The Cannon-Bard theory of emotion states that stimulating events trigger feelings and physical reactions that occur at the same time. For example, seeing a snake might prompt both the feeling of fear an emotional response and a racing heartbeat a physical reaction. Cannon-Bard suggests that both of these reactions occur simultaneously and independently.
However, one can find precursors to the word emotion dating back to the earliest known recordings of language. In order to compare and contrast these theories of emotion, it is helpful to first explain them in terms of the interactions between their components: According to the James-Lange theory, initially proposed by James and around the same time also by Lange, the stimulus leads to the arousal that leads to the emotion.
The sound of a gun shot, for example, leads to the physiological responses like rapid heart rate and trembling that lead to the subjective experience of fear.
On the other hand, according to the Cannon-Bard theory, proposed first by Cannon and later extended by Bard, the stimulus leads to both the arousal and the emotion.
The sound of a gun shot, for example, leads both to the physiological responses like rapid heart rate and trembling and to the subjective experience of fear. The two most well-known cognitive theories are the two-factor and the cognitive-mediational theories of emotion.
According to the two-factor theory, proposed by Schachter and Singer, the stimulus leads to the arousal that is labeled using the cognition that leads to the emotion. The sound of a gunshot, for example, leads to physiological responses like rapid heart rate and trembling that are interpreted as fear by subjective experience.
According to the cognitive-mediational theory, proposed by Lazarus, the stimulus leads to a personal meaning derived from cognition, leading to both arousal and the emotion. The sound of a gunshot, for example, is interpreted as something potentially dangerous and leads to both physiological responseslike a rapid heart rate and trembling, and the subjective experience of fear.
Finally, according to facial feedback theory, emotion is the experience of changes in our facial muscles. In other words, when we smilewe then experience pleasure, or happiness. When we frown, we then experience sadness.
It is the changes in our facial muscles that cue our brains and provide the basis of our emotions. Just as there are an unlimited number of muscle configurations in our face, so too are there a seemingly unlimited number of emotions.
For example, the sound of a gunshot, causes your eyes to widen and your teeth to clench, and your brain interprets these facial changes as the expression of fear.
Therefore, you experience the emotion of fear. By breaking them down in this way, one can already notice the differences and similarities between the different theories, as one can clearly identify the components that exist in each theory and the order in which they occur.
As can be seen from the above, the James-Lange and Cannon-Bard theories are fundamentally similar in that they both involve the same three components, but they are different in how they handle the timing of when arousal and emotion occur.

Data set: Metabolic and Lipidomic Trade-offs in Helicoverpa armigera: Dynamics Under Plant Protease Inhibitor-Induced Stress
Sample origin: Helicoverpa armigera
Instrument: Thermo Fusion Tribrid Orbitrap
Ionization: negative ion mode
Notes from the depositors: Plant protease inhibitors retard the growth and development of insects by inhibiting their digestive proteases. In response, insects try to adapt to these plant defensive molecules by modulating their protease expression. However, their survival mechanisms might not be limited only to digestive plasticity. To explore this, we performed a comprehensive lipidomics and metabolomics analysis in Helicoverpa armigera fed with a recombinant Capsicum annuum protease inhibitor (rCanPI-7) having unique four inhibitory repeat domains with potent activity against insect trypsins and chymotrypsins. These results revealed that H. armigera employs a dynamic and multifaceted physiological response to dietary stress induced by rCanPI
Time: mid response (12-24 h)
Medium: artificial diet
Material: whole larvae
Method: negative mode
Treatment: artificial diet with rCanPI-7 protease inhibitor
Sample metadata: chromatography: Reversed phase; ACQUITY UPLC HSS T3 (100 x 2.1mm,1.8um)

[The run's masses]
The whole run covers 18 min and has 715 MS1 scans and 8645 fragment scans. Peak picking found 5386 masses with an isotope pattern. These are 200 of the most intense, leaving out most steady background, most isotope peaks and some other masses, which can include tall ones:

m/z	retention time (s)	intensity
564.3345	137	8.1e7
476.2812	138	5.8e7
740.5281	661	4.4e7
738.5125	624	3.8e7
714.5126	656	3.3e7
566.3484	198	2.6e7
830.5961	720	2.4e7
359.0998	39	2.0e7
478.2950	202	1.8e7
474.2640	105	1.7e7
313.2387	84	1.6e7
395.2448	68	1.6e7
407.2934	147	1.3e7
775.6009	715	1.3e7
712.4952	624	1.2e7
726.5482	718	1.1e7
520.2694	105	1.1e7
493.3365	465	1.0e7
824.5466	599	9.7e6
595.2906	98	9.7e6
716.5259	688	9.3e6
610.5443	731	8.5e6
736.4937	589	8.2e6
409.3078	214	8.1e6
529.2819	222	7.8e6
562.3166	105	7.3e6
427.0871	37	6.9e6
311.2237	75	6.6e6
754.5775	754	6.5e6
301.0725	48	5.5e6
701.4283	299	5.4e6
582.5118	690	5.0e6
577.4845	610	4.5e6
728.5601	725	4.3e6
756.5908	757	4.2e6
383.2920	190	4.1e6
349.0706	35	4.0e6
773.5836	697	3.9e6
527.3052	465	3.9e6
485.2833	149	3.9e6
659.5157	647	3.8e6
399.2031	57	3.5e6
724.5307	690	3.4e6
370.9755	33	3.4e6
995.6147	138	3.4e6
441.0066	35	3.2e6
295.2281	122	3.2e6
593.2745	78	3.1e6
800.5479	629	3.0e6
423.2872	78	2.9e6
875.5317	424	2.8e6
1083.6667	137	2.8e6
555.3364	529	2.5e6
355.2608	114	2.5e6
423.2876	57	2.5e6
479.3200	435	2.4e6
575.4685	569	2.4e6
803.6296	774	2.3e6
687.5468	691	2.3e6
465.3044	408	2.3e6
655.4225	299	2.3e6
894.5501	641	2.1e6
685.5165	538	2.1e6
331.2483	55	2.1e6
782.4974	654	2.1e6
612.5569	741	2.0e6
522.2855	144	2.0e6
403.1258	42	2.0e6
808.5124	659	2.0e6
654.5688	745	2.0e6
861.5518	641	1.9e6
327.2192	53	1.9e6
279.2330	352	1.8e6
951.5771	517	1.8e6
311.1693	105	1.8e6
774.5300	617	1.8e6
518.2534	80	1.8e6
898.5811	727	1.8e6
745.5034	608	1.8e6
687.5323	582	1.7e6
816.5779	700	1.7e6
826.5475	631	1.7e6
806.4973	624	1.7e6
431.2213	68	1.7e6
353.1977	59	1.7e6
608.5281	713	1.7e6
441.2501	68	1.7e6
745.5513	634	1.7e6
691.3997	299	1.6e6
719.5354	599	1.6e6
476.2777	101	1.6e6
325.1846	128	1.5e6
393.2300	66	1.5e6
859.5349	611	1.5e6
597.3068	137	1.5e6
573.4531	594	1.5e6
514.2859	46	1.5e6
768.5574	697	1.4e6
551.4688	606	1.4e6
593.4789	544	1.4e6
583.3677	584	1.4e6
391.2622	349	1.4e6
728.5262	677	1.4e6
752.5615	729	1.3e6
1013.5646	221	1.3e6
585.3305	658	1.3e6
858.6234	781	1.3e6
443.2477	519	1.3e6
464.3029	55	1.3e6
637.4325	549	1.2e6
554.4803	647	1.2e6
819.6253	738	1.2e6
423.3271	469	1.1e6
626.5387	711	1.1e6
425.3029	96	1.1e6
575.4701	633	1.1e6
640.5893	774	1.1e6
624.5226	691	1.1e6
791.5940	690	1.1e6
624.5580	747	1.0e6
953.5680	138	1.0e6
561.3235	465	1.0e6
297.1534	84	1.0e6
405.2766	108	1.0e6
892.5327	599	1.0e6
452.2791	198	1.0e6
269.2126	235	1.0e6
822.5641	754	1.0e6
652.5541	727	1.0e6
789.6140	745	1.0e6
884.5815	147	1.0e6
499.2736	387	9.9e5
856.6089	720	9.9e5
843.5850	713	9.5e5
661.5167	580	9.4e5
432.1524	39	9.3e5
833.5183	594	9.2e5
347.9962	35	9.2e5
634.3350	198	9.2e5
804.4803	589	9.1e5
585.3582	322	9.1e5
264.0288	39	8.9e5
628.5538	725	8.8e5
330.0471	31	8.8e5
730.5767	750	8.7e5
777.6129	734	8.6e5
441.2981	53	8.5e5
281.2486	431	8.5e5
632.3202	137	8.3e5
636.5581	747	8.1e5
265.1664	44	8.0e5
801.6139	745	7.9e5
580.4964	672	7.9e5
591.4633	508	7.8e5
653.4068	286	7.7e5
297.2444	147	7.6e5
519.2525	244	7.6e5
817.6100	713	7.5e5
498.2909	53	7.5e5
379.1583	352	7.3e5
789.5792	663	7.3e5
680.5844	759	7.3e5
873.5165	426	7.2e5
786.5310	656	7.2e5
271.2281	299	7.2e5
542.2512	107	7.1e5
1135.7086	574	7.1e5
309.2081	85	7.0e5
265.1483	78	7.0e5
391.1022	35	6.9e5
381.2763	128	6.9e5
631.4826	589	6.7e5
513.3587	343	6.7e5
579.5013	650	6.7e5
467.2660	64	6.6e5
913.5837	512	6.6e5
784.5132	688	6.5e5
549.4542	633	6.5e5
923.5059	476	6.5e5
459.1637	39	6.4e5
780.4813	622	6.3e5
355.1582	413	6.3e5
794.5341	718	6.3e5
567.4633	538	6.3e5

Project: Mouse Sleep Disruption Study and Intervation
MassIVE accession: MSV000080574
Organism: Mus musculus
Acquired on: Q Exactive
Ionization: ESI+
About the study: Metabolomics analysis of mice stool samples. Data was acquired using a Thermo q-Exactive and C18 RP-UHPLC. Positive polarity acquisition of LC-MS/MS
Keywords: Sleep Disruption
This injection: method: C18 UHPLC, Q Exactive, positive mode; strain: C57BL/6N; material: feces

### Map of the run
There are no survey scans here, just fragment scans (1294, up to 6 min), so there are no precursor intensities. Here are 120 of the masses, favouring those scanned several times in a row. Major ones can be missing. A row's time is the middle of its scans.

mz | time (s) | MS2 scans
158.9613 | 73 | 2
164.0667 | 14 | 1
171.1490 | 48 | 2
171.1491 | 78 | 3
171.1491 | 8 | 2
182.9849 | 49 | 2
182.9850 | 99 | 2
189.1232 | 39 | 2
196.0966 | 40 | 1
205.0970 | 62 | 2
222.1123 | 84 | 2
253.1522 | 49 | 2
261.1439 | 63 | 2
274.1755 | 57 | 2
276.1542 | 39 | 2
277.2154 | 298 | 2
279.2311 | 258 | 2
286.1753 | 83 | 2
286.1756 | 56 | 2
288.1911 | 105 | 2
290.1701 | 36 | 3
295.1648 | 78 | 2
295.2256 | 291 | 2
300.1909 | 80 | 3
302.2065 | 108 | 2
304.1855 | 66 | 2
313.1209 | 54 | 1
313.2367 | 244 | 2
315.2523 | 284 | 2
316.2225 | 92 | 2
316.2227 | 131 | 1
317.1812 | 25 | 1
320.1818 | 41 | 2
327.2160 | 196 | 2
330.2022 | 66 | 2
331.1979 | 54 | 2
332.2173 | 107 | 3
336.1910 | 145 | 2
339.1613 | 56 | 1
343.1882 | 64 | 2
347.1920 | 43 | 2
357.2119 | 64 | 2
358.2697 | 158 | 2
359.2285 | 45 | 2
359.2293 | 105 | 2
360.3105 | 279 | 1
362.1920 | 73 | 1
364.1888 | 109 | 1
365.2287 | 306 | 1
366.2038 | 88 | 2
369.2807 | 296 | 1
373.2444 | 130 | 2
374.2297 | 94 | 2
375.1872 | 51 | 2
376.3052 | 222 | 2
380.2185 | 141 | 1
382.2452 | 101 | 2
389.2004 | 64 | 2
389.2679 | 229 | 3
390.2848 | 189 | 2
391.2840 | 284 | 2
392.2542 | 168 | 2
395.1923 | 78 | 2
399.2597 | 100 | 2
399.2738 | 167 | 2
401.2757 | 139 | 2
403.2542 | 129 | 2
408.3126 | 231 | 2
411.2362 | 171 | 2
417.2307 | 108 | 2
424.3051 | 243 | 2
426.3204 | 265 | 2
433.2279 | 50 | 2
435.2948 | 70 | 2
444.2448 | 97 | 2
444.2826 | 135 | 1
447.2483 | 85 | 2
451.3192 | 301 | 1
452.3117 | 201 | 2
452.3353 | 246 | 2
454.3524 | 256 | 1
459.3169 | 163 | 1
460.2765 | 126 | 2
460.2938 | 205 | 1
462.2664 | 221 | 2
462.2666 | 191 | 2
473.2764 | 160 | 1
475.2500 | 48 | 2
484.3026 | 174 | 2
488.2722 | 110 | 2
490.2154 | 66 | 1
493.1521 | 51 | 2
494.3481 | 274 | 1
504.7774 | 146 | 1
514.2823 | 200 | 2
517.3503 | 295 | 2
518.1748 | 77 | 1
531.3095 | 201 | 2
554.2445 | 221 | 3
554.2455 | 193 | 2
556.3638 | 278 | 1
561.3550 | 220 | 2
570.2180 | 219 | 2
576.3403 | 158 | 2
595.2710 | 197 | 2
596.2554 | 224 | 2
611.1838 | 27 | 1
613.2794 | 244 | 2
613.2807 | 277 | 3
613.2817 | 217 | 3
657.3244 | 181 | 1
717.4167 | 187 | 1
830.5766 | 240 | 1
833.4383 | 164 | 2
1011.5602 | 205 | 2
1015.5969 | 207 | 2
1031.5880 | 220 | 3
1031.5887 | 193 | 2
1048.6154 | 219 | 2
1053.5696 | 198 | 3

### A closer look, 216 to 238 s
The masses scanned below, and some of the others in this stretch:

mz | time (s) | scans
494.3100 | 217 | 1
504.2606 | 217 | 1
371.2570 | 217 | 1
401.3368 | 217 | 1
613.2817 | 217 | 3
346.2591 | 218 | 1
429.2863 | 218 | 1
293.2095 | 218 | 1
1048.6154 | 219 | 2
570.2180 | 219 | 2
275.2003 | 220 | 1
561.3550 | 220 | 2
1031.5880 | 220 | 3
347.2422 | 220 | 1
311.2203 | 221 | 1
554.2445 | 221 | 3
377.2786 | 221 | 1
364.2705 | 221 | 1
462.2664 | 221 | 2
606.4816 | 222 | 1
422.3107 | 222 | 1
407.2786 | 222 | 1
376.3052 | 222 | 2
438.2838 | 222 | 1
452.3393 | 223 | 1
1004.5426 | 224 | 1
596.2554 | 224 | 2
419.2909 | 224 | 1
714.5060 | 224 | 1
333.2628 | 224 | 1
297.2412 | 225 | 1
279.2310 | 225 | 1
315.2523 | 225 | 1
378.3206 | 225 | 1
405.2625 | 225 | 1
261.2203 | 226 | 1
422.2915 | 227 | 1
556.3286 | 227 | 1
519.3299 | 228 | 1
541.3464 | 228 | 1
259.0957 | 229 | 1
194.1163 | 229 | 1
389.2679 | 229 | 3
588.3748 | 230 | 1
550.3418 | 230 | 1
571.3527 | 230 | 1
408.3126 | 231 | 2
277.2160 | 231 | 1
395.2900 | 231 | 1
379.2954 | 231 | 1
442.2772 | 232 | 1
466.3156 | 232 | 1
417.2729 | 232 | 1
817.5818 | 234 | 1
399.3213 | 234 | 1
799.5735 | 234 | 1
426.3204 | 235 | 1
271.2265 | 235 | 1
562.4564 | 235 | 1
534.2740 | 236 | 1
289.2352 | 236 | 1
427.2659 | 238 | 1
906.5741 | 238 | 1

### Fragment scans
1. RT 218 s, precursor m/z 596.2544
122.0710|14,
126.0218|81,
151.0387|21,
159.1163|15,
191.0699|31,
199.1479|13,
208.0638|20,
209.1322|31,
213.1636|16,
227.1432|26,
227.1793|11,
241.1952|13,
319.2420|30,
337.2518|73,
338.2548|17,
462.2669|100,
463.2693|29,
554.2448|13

They both differ from the two cognitive theories in that they do not explicitly acknowledge any role of cognition. Regarding the similarities, the sequence of the three components in both the James-Lange and two-factor theories, as well as in both the Cannon-Bard and cognitive-mediational theories, is the same.
The fundamental difference between the two theories comprising each pair is the addition of a cognition component at some point in the sequence.Cannon’s doctoral student, Philip Bard ( – ) agreed with this idea and continued developing, together with Cannon, their theory called Cannon-Bard Theory.
Cannon-Bard Theory declares that the experience of emotion does not merely rely on bodily inputs and how the body responds to stimuli. Both of these occur at the same time autonomously. According to the theory when an emotion is felt, a physiological arousal occurs and the person uses the immediate environment to search for emotional cues to label the physiological arousal. This can sometimes cause misinterpretations of emotions based on the body's physiological state.
The Cannon-Bard theory eventually became discredited too because it did not withstand experimental scrutiny. The thalamus may be involved in some emotional regulation, but it’s not the brain’s. Event ==> Simultaneous arousal and emotion In neurobiological terms, the thalamus receives a signal and relays this both to the amygdala, which is connected with emotion.
The body then gets signals via the autonomic nervous system to tense muscles, etc. Cannon and Bard argued that the thalamus was responsible for emotions and the responses, but the research evidence is in contradiction to this.
Theory: A theory of emotion stating that emotions and physiological reactions occur simultaneously in response to stimuli and independent of each other. After Cannon criticized the James-Lange theory, he and Bard came out another theory of emotion.
The Cannon-Bard theory is a theory that the human physiological reaction and their emotion are thought to be occurred at the same time (Bard, ; Cannon, , as cited in Ciccarelli & White, ).